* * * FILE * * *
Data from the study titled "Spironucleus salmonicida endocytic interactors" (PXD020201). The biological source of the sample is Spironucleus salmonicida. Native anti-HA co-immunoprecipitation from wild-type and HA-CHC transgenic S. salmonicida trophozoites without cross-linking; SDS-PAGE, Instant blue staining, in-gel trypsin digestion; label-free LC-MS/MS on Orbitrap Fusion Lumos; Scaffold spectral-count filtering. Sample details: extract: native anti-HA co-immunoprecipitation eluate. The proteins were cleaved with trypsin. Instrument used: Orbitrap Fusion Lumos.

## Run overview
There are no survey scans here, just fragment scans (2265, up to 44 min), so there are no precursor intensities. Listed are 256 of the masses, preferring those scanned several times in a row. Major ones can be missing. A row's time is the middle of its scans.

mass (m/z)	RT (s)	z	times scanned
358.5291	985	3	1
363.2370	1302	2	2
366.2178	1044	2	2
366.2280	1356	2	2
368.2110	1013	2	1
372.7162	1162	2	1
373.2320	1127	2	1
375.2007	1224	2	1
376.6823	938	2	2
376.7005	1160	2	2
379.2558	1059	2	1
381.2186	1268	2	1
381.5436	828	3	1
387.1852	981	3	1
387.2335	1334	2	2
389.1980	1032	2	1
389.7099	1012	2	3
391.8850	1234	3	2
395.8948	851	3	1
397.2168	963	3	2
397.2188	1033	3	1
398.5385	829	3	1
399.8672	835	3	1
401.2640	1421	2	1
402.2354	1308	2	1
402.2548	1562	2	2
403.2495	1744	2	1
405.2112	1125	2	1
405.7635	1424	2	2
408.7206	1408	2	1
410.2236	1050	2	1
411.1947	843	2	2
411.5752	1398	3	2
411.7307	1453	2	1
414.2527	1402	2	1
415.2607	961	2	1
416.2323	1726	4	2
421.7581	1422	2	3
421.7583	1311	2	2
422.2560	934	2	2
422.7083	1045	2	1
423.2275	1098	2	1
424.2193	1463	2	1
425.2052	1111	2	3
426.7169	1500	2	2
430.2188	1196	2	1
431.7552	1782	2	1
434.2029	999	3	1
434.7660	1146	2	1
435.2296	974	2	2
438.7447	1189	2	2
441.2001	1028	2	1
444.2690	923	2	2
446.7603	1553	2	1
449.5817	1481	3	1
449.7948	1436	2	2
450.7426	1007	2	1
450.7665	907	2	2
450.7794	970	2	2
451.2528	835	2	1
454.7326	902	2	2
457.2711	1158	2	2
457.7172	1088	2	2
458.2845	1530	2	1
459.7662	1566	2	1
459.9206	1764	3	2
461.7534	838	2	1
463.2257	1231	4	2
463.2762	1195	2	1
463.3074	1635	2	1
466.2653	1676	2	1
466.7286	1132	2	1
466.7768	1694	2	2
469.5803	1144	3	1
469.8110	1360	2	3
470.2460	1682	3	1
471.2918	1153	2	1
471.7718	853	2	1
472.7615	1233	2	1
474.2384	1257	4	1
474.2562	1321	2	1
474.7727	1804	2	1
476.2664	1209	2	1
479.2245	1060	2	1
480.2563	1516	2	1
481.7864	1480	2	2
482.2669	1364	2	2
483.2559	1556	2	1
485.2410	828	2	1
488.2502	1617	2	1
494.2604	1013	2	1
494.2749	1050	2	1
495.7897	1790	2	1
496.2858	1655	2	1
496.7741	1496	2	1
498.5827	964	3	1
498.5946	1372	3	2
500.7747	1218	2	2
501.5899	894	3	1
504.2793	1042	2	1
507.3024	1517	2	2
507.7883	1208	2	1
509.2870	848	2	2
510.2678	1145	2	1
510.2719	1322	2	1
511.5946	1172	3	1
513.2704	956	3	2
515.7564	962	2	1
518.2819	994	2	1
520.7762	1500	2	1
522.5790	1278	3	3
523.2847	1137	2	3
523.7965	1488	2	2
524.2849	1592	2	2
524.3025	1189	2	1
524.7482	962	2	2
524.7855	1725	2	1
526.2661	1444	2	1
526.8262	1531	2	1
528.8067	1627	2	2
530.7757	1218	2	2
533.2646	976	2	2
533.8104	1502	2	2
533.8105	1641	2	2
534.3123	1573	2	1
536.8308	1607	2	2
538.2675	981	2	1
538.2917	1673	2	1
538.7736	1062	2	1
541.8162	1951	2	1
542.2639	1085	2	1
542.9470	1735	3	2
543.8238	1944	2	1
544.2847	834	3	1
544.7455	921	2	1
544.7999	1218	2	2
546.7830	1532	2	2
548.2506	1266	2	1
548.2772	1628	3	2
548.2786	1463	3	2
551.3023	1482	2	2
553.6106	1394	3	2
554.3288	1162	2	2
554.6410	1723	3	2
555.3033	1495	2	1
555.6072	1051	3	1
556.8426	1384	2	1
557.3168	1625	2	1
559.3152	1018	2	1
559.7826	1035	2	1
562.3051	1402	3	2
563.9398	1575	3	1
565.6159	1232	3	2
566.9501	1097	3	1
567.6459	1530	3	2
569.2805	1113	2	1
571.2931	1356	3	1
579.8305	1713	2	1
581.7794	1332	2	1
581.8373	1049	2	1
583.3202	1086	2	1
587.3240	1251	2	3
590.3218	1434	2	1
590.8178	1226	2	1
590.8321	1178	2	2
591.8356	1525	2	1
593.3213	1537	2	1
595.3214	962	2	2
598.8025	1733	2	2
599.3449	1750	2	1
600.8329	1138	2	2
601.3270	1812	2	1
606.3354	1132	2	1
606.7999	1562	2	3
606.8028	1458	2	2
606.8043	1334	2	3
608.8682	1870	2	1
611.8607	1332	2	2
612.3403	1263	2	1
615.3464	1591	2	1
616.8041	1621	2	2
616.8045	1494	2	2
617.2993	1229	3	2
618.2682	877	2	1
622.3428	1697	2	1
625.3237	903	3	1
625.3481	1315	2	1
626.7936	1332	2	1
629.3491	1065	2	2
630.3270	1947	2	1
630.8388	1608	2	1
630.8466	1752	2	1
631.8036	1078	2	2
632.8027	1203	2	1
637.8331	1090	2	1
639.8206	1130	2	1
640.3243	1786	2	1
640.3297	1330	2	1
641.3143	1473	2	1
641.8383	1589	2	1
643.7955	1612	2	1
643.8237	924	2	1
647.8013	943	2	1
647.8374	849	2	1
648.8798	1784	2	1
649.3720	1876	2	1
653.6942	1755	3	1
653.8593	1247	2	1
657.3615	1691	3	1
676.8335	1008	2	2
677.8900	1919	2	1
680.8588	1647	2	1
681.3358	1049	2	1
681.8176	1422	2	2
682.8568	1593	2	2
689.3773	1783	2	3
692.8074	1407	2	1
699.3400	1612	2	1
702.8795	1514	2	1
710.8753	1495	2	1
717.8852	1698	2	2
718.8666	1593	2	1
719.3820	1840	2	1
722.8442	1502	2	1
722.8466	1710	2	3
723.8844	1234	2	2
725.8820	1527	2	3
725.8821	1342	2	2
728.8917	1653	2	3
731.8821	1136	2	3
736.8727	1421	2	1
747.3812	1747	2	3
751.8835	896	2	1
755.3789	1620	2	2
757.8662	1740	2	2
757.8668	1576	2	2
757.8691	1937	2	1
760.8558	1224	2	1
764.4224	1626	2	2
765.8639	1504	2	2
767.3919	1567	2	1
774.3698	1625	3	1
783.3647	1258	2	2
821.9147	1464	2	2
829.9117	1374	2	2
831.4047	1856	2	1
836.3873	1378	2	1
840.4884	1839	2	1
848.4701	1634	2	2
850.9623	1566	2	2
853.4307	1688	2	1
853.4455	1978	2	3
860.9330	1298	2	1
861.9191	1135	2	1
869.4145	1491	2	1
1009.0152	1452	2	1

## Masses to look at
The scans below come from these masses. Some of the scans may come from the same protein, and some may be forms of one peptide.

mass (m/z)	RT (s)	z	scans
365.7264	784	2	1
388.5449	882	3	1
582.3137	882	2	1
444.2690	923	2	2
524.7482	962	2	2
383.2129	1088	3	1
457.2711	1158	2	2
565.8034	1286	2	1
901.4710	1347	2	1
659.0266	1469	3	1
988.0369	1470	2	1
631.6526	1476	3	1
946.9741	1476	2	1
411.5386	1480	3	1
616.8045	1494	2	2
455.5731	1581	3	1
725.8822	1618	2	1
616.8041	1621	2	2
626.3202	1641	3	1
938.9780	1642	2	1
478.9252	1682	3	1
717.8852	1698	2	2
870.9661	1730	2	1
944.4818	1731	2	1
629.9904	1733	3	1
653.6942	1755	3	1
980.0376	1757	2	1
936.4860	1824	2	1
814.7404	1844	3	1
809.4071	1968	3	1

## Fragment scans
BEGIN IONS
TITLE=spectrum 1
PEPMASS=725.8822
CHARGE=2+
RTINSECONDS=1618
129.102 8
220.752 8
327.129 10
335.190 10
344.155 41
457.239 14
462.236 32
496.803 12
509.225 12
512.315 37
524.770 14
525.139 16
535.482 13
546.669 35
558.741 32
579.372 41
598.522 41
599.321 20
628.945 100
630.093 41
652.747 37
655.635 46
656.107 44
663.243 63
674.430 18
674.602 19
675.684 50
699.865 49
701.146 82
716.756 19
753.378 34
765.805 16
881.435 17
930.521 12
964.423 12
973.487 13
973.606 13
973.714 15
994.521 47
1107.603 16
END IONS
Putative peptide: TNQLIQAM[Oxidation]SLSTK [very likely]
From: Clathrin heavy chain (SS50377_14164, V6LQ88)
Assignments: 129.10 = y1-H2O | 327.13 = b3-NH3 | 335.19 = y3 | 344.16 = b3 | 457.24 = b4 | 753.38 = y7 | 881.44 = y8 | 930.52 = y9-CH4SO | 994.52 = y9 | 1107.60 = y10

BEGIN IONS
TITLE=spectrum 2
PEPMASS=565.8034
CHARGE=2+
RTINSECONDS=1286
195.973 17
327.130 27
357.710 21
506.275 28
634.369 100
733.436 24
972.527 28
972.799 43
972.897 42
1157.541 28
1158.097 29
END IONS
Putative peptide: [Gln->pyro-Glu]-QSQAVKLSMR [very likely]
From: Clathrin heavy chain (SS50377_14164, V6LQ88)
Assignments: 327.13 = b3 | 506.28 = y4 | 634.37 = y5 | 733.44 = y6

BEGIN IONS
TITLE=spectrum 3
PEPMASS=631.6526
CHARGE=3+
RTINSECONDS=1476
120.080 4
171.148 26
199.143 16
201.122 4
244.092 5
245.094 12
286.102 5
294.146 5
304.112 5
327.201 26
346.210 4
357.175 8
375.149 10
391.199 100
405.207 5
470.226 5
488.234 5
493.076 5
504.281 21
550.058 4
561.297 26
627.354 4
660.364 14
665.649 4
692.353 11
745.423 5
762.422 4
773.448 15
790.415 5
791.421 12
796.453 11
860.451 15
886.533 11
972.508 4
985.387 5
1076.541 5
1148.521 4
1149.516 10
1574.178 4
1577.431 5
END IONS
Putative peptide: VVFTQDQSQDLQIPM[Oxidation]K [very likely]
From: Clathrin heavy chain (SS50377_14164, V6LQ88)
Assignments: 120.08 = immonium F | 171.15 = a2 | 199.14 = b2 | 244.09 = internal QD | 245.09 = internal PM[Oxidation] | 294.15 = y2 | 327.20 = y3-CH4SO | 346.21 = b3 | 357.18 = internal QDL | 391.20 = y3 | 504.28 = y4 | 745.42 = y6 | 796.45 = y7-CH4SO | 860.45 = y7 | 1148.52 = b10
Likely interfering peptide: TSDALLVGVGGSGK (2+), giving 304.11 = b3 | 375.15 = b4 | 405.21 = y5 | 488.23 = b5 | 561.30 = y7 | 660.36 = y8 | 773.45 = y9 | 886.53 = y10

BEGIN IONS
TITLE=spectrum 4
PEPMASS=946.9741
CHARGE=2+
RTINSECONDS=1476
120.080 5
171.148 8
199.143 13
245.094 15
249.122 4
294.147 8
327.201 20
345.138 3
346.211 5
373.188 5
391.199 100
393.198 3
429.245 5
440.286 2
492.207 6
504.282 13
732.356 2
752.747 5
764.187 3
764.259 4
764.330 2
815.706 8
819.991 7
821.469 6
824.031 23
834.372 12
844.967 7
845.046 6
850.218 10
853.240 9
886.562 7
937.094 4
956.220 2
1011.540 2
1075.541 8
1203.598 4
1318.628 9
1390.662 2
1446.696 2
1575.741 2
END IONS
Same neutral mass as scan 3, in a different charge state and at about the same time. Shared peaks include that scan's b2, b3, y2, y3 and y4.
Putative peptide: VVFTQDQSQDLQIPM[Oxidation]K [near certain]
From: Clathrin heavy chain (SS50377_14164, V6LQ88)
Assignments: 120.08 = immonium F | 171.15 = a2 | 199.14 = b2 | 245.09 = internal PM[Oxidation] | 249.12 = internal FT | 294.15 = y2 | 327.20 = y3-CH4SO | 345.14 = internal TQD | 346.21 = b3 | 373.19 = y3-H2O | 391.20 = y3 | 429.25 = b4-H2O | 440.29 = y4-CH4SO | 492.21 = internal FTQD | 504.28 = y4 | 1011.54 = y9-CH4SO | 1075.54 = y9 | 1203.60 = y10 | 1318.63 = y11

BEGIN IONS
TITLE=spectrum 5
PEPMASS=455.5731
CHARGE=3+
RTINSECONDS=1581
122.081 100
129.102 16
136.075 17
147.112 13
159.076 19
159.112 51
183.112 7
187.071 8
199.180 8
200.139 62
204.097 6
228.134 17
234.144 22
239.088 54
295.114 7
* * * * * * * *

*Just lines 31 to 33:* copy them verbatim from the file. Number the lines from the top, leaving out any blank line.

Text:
403.2495	1744	2	1
405.2112	1125	2	1
405.7635	1424	2	2